Congenital Hypothyroidism Due To Maternal Radioactive Iodine Exposure During Pregnancy
ABSTRACT Radioactive iodine (RAI) is used effectively in the treatment of hyperthyroidism and thyroid cancer, but it is contraindicated during pregnancy. RAI treatment during pregnancy can lead to fetal hypothyroidism, mental retardation and increased malignancy risk in the infant. Pregnancy tests must be performed before treatment in all women of reproductive age. However, at times, RAI is being used before ruling out pregnancy.
We herein present a male newborn infant with congenital hypothyroidism whose mother was given a three-week course of methimazole therapy for her multiple hyperactive nodules and subsequently received 20 mCi RAI during the 12th week of her pregnancy. The patient was referred to our neonatology unit at age two weeks when his thyrotropin (TSH) level was reported to be high in the neonatal screening test. Physical examination was normal. Laboratory investigations revealed hypothyroidism (free triiodothyronine 1.55 pg/mL, free thyroxine 2.9 pg/mL, TSH 452 mU/L, thyroglobulin 20.1 ng/mL). The thyroid gland could not be visualized by ultrasonography. L-thyroxine treatment was initiated.
Conflict of interest:None declared.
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ABSTRACT: A 43-year-old woman (gravida 0, para 0) was diagnosed with thyroid carcinoma and had been receiving radioactive iodine for remnant ablation. Eventually, her pregnant status became apparent; during radiation, she was at 5 gestational weeks. She decided to continue the pregnancy and delivered a boy of 2362 g at 37 gestational weeks. The infant did not present thyroid dysfunction or developmental abnormalities at 2 months of age. The patient was in the early pregnancy stage during radiation, so the fetus did not develop radiation-related damage of the thyroid gland because at this stage, the fetal thyroid does not concentrate iodine. Although the mother had received radioactive iodine during the critical organogenesis period, the fetus did not develop teratogenicity because the radiation was administered at the borderline threshold for teratogenicity. This case suggests the importance of iodine thyroid absorption when considering radiation-related damage to the fetal thyroid gland during early pregnancy.Journal of Obstetrics and Gynaecology Research 09/2014; DOI:10.1111/jog.12482 · 0.93 Impact Factor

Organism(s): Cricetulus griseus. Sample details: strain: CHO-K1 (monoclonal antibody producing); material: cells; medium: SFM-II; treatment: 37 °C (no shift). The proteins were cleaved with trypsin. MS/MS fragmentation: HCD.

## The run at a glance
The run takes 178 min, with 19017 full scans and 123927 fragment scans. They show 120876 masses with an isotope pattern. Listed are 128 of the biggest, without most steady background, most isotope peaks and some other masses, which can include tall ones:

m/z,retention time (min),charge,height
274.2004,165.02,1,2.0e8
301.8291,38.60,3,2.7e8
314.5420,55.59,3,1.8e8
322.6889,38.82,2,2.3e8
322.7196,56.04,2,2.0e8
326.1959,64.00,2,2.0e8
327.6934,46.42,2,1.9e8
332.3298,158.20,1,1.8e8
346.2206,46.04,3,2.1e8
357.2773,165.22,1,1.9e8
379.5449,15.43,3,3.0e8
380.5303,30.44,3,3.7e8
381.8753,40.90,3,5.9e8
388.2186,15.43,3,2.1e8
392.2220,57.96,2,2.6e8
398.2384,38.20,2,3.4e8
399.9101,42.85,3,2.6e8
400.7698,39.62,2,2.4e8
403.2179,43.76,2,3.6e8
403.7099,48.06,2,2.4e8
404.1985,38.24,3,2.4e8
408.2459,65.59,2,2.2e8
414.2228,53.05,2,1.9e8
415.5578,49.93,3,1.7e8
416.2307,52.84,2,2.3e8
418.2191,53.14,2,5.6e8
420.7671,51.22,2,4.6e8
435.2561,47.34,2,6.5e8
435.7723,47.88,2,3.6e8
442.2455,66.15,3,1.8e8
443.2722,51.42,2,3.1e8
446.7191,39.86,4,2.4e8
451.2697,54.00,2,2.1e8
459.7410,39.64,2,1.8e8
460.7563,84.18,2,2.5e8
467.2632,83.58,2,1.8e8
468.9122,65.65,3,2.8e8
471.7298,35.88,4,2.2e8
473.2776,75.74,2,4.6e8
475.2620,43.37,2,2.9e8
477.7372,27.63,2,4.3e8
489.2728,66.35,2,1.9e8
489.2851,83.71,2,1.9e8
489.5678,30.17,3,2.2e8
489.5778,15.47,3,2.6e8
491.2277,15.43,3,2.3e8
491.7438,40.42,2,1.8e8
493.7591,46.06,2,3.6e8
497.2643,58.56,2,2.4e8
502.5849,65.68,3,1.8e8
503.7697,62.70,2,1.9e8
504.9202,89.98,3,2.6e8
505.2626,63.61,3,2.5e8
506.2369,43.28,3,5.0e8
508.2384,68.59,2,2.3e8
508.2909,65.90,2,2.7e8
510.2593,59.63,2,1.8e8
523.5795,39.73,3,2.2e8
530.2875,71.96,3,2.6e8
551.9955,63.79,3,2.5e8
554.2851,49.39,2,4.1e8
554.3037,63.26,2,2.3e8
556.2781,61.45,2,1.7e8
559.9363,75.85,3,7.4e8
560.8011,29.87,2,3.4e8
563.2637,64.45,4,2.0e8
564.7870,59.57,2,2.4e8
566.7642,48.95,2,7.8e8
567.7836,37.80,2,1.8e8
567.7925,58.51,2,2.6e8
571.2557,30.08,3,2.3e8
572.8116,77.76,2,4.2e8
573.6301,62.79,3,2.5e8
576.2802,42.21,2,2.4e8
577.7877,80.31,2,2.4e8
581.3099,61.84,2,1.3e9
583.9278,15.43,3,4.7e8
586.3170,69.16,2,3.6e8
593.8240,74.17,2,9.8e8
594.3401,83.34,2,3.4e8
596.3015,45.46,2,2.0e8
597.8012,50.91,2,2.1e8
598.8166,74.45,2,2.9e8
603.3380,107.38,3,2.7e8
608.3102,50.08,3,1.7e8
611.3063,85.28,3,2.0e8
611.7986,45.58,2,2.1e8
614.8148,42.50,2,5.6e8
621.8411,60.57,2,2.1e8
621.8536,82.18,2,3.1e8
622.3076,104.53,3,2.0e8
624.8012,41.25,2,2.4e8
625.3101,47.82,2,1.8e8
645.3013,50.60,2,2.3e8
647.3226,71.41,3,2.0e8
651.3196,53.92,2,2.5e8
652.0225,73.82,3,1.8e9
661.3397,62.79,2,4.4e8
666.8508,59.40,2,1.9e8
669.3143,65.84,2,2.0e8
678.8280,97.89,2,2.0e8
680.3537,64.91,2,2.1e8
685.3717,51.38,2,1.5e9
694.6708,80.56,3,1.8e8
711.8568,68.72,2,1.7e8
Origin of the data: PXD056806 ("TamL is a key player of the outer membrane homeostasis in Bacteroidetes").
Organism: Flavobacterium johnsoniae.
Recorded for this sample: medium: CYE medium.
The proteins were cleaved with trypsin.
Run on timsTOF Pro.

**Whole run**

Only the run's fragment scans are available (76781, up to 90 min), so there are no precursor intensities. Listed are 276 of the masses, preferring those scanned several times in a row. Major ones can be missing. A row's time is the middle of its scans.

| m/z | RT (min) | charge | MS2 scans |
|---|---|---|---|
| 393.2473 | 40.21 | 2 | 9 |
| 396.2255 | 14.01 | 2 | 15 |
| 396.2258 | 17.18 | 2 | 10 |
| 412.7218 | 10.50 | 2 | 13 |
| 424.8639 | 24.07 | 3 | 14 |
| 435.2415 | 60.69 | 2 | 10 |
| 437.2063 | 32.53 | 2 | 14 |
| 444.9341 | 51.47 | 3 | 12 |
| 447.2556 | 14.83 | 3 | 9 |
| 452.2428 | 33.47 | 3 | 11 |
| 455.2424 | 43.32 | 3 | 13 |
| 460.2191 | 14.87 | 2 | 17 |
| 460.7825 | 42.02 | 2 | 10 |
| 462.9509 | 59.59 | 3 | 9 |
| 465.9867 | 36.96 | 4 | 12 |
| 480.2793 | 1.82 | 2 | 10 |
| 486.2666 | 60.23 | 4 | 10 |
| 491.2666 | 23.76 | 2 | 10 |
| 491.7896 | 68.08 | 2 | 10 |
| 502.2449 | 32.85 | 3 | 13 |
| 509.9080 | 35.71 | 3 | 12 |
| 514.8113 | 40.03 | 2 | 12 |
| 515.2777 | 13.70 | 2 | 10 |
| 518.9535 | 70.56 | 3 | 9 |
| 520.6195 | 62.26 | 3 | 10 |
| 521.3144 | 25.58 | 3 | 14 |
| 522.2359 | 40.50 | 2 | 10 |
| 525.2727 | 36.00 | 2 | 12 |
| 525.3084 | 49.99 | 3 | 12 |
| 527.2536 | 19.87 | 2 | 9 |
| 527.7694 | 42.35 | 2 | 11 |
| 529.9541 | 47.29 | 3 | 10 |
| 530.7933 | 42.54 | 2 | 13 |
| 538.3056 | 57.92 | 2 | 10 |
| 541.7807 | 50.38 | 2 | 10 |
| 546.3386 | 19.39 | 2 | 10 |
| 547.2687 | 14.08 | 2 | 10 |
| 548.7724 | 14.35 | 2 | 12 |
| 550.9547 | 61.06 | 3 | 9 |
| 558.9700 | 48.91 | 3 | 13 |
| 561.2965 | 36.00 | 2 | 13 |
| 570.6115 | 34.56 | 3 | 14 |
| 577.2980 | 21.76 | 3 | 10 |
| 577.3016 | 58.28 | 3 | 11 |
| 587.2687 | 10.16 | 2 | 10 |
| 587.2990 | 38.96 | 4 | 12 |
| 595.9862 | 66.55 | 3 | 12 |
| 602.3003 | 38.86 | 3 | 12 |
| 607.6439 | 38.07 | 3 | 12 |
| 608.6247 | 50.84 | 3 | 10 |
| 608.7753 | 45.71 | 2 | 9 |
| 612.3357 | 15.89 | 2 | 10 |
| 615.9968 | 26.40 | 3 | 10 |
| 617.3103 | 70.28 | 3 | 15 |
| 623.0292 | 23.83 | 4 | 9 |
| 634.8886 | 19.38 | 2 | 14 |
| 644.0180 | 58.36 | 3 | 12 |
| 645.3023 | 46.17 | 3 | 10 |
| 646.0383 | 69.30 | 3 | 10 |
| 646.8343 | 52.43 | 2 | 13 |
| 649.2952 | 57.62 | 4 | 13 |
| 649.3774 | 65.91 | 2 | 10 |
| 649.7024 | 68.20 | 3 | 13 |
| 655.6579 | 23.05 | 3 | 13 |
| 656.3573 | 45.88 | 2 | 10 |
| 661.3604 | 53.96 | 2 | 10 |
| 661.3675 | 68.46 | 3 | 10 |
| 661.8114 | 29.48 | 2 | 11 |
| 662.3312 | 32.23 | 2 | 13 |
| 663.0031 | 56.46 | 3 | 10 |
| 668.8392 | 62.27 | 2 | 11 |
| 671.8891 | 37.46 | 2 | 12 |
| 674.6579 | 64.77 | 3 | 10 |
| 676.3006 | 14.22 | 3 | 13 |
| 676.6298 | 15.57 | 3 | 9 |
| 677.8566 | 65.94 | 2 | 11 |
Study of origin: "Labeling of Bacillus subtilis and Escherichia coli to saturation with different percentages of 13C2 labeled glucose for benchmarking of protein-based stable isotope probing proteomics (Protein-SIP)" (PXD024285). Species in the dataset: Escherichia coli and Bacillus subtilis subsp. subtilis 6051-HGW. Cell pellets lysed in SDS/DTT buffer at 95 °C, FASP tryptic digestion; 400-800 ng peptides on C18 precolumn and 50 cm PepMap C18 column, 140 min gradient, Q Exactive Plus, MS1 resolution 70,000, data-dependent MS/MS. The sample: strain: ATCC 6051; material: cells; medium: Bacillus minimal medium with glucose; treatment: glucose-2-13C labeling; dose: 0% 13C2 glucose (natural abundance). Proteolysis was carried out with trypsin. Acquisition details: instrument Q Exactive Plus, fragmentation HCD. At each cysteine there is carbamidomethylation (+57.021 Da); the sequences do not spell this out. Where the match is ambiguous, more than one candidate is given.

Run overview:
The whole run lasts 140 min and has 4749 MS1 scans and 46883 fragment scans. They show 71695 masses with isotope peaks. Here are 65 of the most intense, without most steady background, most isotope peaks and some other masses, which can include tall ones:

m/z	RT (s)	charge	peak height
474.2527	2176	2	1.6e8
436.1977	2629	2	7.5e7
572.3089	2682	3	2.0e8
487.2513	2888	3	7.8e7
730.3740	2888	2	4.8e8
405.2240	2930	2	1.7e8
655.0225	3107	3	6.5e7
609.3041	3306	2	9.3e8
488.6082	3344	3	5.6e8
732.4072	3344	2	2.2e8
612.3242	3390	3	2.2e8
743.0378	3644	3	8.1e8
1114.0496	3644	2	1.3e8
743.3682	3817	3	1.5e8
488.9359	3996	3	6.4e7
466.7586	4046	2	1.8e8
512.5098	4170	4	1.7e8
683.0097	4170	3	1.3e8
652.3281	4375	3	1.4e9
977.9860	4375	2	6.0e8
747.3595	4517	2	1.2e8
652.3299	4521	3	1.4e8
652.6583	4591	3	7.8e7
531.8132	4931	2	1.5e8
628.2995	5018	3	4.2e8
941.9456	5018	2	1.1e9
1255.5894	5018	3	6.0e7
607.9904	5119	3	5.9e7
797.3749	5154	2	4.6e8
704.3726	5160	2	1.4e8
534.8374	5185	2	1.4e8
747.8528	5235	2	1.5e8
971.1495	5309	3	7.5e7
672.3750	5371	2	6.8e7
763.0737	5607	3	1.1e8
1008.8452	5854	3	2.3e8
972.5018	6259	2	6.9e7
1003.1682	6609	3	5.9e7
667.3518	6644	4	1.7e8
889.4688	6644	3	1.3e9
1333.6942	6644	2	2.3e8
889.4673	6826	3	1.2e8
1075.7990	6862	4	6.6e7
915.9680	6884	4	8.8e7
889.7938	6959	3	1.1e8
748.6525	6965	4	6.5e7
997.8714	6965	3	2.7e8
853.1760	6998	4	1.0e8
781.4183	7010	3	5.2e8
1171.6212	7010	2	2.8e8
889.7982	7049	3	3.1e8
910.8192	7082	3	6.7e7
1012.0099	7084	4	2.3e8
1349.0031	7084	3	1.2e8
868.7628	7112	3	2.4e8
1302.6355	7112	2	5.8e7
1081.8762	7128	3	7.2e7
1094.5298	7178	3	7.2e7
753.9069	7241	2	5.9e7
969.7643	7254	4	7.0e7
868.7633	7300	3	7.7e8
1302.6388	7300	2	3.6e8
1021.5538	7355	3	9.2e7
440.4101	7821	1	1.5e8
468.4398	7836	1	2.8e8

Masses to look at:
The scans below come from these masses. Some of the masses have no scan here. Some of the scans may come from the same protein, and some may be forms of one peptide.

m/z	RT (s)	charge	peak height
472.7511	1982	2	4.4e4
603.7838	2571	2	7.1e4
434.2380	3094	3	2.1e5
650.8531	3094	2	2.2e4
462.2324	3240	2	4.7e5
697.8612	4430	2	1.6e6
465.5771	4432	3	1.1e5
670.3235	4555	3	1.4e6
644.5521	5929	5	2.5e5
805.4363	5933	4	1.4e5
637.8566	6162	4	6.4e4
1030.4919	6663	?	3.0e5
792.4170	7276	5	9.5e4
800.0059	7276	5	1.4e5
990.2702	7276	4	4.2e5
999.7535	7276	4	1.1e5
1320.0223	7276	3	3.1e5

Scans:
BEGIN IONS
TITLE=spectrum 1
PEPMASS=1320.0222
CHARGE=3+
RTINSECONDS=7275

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ABSTRACT: Background Measuring similarity between diseases plays an important role in disease-related molecular function research. Functional associations between disease-related genes and semantic associations between diseases are often used to identify pairs of similar diseases from different perspectives. Currently, it is still a challenge to exploit both of them to calculate disease similarity. Therefore, a new method (SemFunSim) that integrates semantic and functional association is proposed to address the issue. Methods SemFunSim is designed as follows. First of all, FunSim (Functional similarity) is proposed to calculate disease similarity using disease-related gene sets in a weighted network of human gene function. Next, SemSim (Semantic Similarity) is devised to calculate disease similarity using the relationship between two diseases from Disease Ontology. Finally, FunSim and SemSim are integrated to measure disease similarity. Results The high average AUC (area under the receiver operating characteristic curve) (96.37%) shows that SemFunSim achieves a high true positive rate and a low false positive rate. 79 of the top 100 pairs of similar diseases identified by SemFunSim are annotated in the Comparative Toxicogenomics Database (CTD) as being targeted by the same therapeutic compounds, while other methods we compared could identify 35 or less such pairs among the top 100. Moreover, when using our method on diseases without annotated compounds in CTD, we could confirm many of our predicted candidate compounds from literature. This indicates that SemFunSim is an effective method for drug repositioning.PLoS ONE 06/2014; 9(6):e99415. DOI:10.1371/journal.pone.0099415 · 3.53 Impact Factor